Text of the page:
|Del Grosso, Stephen - Steve|
Submitted to: Journal of Environmental Quality
Publication Type: Peer Reviewed Journal
Publication Acceptance Date: 1/3/2006
Publication Date: 7/16/2006
Citation: Del Grosso, S.J., Parton, W., Mosier, A.R., Walsh, M.K., Ojima, D., Thornton, P.E. 2006. DAYCENT national scale simulations of N2O emissions from cropped soils in the usa. Journal of Environmental Quality. 35:1451-1460. Interpretive Summary: As a signatory of the United Nations Framework Convention on Climate Change, the US is required to report national greenhouse gas (GHG) emissions for different sectors of the economy. Nitrous oxide (N2O) is an important GHG and agriculture is its primary anthropogenic source. Until recently, emission factor methodology been used to estimate N2O emissions from the agricultural sector. Emission factor methodology is based solely on nitrogen (N) inputs (e.g., fertilizer, manure) and does not account for other factors, such as climate and soil type, that also influence N2O fluxes. To account for some of these other factors, the 2005 EPA GHG inventory includes estimates of N2O emissions from cropped soils using DAYCENT, a process based computer model. DAYCENT simulates plant growth and the microbial processes in soil that result in N2O emissions. DAYCENT simulated emissions from major crops in the US (corn, soy, wheat, hay, cotton, sorghum) and simpler emission factor methodology was used to estimate emissions from remaining cropped land. N2O emissions from simulations of presettlement native vegetation were subtracted from cropped soil N2O to isolate anthropogenic emissions. Weather, soils, and land management information are required to run DAYCENT. Weather data and dominant soil texture class that lie closest to the geographical center of the largest cluster of cropped land in each county were selected to drive DAYCENT. Land management information was implemented at roughly the state level. Maps of model simulated county level crop yields were compared with yields estimated by USDA for quality control. Combining results from DAYCENT simulations of major crops and emission factor methodology for remaining cropland yielded an estimate of ~179 Tg CO2 equivalents for mean annual anthropogenic N2O emissions for 1990-2003.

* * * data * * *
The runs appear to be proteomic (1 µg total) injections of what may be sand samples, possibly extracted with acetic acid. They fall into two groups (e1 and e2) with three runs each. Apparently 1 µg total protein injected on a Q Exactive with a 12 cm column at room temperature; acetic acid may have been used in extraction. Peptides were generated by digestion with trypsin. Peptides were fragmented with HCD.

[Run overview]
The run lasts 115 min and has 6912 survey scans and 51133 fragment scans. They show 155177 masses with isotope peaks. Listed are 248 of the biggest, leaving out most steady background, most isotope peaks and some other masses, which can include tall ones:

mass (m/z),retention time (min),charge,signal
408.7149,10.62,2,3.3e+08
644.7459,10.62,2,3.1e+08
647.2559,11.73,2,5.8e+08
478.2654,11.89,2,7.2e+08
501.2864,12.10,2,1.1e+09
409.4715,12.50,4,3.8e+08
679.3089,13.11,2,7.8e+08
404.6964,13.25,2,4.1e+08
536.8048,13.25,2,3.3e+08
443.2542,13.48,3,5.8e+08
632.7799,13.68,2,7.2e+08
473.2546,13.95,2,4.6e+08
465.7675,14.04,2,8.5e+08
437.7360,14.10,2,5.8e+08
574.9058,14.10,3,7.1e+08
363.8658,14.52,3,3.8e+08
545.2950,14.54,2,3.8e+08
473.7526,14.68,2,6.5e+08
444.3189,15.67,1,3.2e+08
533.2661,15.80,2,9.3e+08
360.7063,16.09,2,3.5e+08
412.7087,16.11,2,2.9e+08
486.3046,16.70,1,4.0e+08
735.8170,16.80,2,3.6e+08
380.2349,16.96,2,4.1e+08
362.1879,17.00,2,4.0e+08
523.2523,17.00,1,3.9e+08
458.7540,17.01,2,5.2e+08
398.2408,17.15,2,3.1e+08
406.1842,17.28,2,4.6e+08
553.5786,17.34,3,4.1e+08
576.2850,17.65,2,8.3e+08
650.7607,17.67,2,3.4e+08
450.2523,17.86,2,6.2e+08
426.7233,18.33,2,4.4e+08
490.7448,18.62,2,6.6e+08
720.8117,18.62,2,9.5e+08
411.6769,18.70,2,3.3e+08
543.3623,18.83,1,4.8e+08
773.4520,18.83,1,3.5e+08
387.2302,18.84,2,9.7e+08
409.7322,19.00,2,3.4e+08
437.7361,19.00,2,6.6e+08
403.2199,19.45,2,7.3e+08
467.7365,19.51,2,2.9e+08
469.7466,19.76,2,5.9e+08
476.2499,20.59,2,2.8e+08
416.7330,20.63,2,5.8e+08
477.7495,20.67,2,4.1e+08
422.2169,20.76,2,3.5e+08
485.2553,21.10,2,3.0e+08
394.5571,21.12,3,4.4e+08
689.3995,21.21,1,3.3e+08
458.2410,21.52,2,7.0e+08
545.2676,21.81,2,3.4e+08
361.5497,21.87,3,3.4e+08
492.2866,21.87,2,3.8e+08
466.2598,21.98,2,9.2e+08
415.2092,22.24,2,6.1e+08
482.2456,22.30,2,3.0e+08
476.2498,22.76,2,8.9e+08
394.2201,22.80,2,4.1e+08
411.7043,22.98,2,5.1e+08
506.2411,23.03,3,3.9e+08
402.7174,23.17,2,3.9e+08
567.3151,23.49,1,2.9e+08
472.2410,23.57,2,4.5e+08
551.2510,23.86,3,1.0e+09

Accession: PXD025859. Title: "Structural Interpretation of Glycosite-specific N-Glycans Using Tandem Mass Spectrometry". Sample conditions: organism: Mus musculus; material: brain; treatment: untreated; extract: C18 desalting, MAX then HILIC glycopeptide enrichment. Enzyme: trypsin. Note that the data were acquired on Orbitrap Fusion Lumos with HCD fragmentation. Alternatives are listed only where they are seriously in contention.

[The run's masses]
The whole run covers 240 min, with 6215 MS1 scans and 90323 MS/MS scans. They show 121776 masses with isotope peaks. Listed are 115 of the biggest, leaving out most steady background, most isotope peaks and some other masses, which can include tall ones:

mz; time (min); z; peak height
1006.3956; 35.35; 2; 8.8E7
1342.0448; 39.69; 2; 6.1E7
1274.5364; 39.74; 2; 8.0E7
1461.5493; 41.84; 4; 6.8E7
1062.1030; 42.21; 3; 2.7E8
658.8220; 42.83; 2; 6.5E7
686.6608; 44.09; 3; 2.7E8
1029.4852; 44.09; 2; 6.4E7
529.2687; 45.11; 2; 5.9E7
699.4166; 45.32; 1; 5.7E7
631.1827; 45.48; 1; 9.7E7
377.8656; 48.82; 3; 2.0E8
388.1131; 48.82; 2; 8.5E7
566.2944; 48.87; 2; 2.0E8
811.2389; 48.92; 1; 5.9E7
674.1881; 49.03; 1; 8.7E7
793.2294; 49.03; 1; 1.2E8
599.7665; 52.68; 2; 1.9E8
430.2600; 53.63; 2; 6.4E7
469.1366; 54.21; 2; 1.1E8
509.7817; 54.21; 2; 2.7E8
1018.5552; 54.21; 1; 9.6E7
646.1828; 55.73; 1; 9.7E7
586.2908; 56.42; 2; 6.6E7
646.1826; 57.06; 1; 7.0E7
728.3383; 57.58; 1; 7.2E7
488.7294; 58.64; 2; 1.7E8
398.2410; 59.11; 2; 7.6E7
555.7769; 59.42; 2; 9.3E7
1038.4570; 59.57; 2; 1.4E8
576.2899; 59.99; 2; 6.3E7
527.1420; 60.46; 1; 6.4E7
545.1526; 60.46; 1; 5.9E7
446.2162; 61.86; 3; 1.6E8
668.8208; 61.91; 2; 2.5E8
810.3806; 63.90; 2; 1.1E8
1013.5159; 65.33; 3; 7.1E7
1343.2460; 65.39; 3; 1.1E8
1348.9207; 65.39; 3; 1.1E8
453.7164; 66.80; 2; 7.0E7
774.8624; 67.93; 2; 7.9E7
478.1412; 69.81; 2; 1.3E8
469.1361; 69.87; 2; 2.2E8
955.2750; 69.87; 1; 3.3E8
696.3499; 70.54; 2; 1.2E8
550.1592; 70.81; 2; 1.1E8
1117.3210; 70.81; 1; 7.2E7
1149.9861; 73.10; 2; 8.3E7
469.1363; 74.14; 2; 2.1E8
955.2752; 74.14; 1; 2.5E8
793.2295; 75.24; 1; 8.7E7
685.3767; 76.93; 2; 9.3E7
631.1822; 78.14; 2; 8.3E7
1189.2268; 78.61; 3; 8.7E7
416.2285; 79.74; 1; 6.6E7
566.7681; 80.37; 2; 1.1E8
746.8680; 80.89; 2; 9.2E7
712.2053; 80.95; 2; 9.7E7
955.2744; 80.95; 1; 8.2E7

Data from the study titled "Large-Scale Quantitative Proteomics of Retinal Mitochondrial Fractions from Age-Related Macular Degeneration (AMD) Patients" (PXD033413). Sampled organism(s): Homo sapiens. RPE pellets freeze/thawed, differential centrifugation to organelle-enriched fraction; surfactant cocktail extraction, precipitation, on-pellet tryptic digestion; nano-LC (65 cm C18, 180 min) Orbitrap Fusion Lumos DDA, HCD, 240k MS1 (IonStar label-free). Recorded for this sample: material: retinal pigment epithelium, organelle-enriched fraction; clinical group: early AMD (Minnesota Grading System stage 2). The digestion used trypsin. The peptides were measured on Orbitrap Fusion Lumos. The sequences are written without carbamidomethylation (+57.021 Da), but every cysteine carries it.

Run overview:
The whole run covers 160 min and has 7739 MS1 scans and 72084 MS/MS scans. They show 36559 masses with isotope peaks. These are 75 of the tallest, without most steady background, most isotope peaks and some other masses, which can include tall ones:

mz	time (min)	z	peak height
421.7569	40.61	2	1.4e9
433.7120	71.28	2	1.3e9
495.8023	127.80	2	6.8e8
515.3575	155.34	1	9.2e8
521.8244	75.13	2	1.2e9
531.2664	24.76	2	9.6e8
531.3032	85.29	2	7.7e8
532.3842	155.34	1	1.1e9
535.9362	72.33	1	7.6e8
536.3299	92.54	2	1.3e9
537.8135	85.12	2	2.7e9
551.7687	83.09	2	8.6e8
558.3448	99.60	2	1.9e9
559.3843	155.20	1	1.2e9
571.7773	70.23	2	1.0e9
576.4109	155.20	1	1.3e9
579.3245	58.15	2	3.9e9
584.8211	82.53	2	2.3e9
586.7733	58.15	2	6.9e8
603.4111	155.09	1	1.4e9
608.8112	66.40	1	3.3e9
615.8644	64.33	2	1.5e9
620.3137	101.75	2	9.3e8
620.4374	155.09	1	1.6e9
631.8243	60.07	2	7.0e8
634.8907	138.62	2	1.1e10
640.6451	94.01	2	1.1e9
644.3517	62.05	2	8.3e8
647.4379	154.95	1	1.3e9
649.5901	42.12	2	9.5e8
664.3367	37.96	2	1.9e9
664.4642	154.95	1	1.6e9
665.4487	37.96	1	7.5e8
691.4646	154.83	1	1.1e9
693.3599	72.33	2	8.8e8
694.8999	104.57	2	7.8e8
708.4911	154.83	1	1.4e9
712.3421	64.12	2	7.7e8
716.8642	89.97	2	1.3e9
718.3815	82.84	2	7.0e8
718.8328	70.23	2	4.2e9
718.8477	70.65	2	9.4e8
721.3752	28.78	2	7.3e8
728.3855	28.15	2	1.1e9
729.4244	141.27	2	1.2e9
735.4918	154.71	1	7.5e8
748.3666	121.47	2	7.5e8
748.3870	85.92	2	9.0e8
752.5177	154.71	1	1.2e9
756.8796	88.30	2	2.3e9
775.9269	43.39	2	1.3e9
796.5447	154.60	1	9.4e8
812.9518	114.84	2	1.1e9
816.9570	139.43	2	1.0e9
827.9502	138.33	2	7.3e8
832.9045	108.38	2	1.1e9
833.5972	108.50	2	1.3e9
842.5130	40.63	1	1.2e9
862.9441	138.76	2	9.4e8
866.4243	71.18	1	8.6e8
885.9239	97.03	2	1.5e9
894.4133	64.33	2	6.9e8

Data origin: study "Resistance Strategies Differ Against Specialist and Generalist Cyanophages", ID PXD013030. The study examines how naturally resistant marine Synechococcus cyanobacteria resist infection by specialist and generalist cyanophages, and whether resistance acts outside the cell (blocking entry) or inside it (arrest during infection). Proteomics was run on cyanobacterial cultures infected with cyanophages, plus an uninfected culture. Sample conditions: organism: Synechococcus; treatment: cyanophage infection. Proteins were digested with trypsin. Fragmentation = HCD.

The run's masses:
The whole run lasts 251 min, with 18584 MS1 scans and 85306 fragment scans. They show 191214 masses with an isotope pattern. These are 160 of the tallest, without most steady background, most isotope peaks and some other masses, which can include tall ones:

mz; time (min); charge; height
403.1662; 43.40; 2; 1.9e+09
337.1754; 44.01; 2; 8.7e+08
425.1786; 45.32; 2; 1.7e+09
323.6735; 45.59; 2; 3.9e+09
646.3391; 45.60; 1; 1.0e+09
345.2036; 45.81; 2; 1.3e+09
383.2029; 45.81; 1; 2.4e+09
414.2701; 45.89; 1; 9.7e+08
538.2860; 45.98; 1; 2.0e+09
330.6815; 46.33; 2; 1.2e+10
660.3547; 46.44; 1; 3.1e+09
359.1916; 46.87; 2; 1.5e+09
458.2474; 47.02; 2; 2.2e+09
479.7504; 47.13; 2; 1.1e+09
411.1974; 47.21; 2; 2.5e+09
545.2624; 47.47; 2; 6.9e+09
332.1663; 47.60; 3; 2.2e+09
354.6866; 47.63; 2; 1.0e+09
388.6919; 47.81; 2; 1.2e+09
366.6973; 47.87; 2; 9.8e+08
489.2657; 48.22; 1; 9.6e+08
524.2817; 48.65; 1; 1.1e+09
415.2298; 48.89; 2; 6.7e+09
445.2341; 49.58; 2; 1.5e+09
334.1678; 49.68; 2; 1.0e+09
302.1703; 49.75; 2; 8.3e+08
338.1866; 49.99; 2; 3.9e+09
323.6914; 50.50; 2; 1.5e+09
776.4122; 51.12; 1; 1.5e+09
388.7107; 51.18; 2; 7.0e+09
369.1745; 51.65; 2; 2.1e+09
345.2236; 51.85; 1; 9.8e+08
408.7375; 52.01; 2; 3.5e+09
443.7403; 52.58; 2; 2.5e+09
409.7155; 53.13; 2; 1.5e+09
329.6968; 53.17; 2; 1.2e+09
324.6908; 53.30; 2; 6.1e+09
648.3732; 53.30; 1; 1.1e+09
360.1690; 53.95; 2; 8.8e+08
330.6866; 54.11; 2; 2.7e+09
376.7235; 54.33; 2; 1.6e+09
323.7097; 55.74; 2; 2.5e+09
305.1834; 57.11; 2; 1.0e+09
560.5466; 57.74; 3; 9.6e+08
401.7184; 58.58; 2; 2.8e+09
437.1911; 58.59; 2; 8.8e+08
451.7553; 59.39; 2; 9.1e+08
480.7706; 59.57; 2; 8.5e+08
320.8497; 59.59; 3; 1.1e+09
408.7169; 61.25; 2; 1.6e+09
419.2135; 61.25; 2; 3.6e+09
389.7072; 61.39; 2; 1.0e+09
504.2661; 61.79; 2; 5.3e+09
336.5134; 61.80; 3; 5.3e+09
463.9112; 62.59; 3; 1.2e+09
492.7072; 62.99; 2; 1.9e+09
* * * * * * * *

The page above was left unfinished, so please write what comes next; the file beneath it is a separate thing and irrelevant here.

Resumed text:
Technical Abstract: Until recently, Intergovernmental Panel on Climate Change (IPCC) emission factor methodology, based on simple empirical relationships, has been used to estimate carbon (C) and nitrogen (N) fluxes for regional and national inventories. However, the 2005 US Environmental Protection Agency (EPA) greenhouse gas inventory includes estimates of N2O emissions from cultivated soils derived from simulations using DAYCENT, a process-based biogeochemical model. DAYCENT simulated major US crops at county-level resolution and IPCC emission factor methodology was used to estimate emissions for the approximately 14% of cropped land not simulated by DAYCENT. The methodology used to combine DAYCENT simulations and IPCC methodology to estimate direct and indirect N2O emissions is described in detail. N2O emissions from simulations of presettlement native vegetation were subtracted from cropped soil N2O to isolate anthropogenic emissions. Meteorological data required to drive DAYCENT were acquired from DAYMET, an algorithm that uses weather station data and accounts for topography to predict daily temperature and precipitation at 1 km2 resolution. Soils data were acquired from State Soil Geographic Database (STATSGO). Weather data and dominant soil texture class that lie closest to the geographical center of the largest cluster of cropped land in each county were used to drive DAYCENT. Land management information was implemented at the agricultural/economic region level, as defined by the Agricultural Sector Model. Maps of model-simulated county-level crop yields were compared with yields estimated by the US Department of Agriculture (USDA) for quality control. Combining results from DAYCENT simulations of major crops and IPCC methodology for remaining cropland yielded estimates of approximately 109 and approximately 70 Tg CO2 equivalents for direct and indirect, respectively, mean annual anthropogenic N2O emissions for 1990-2003.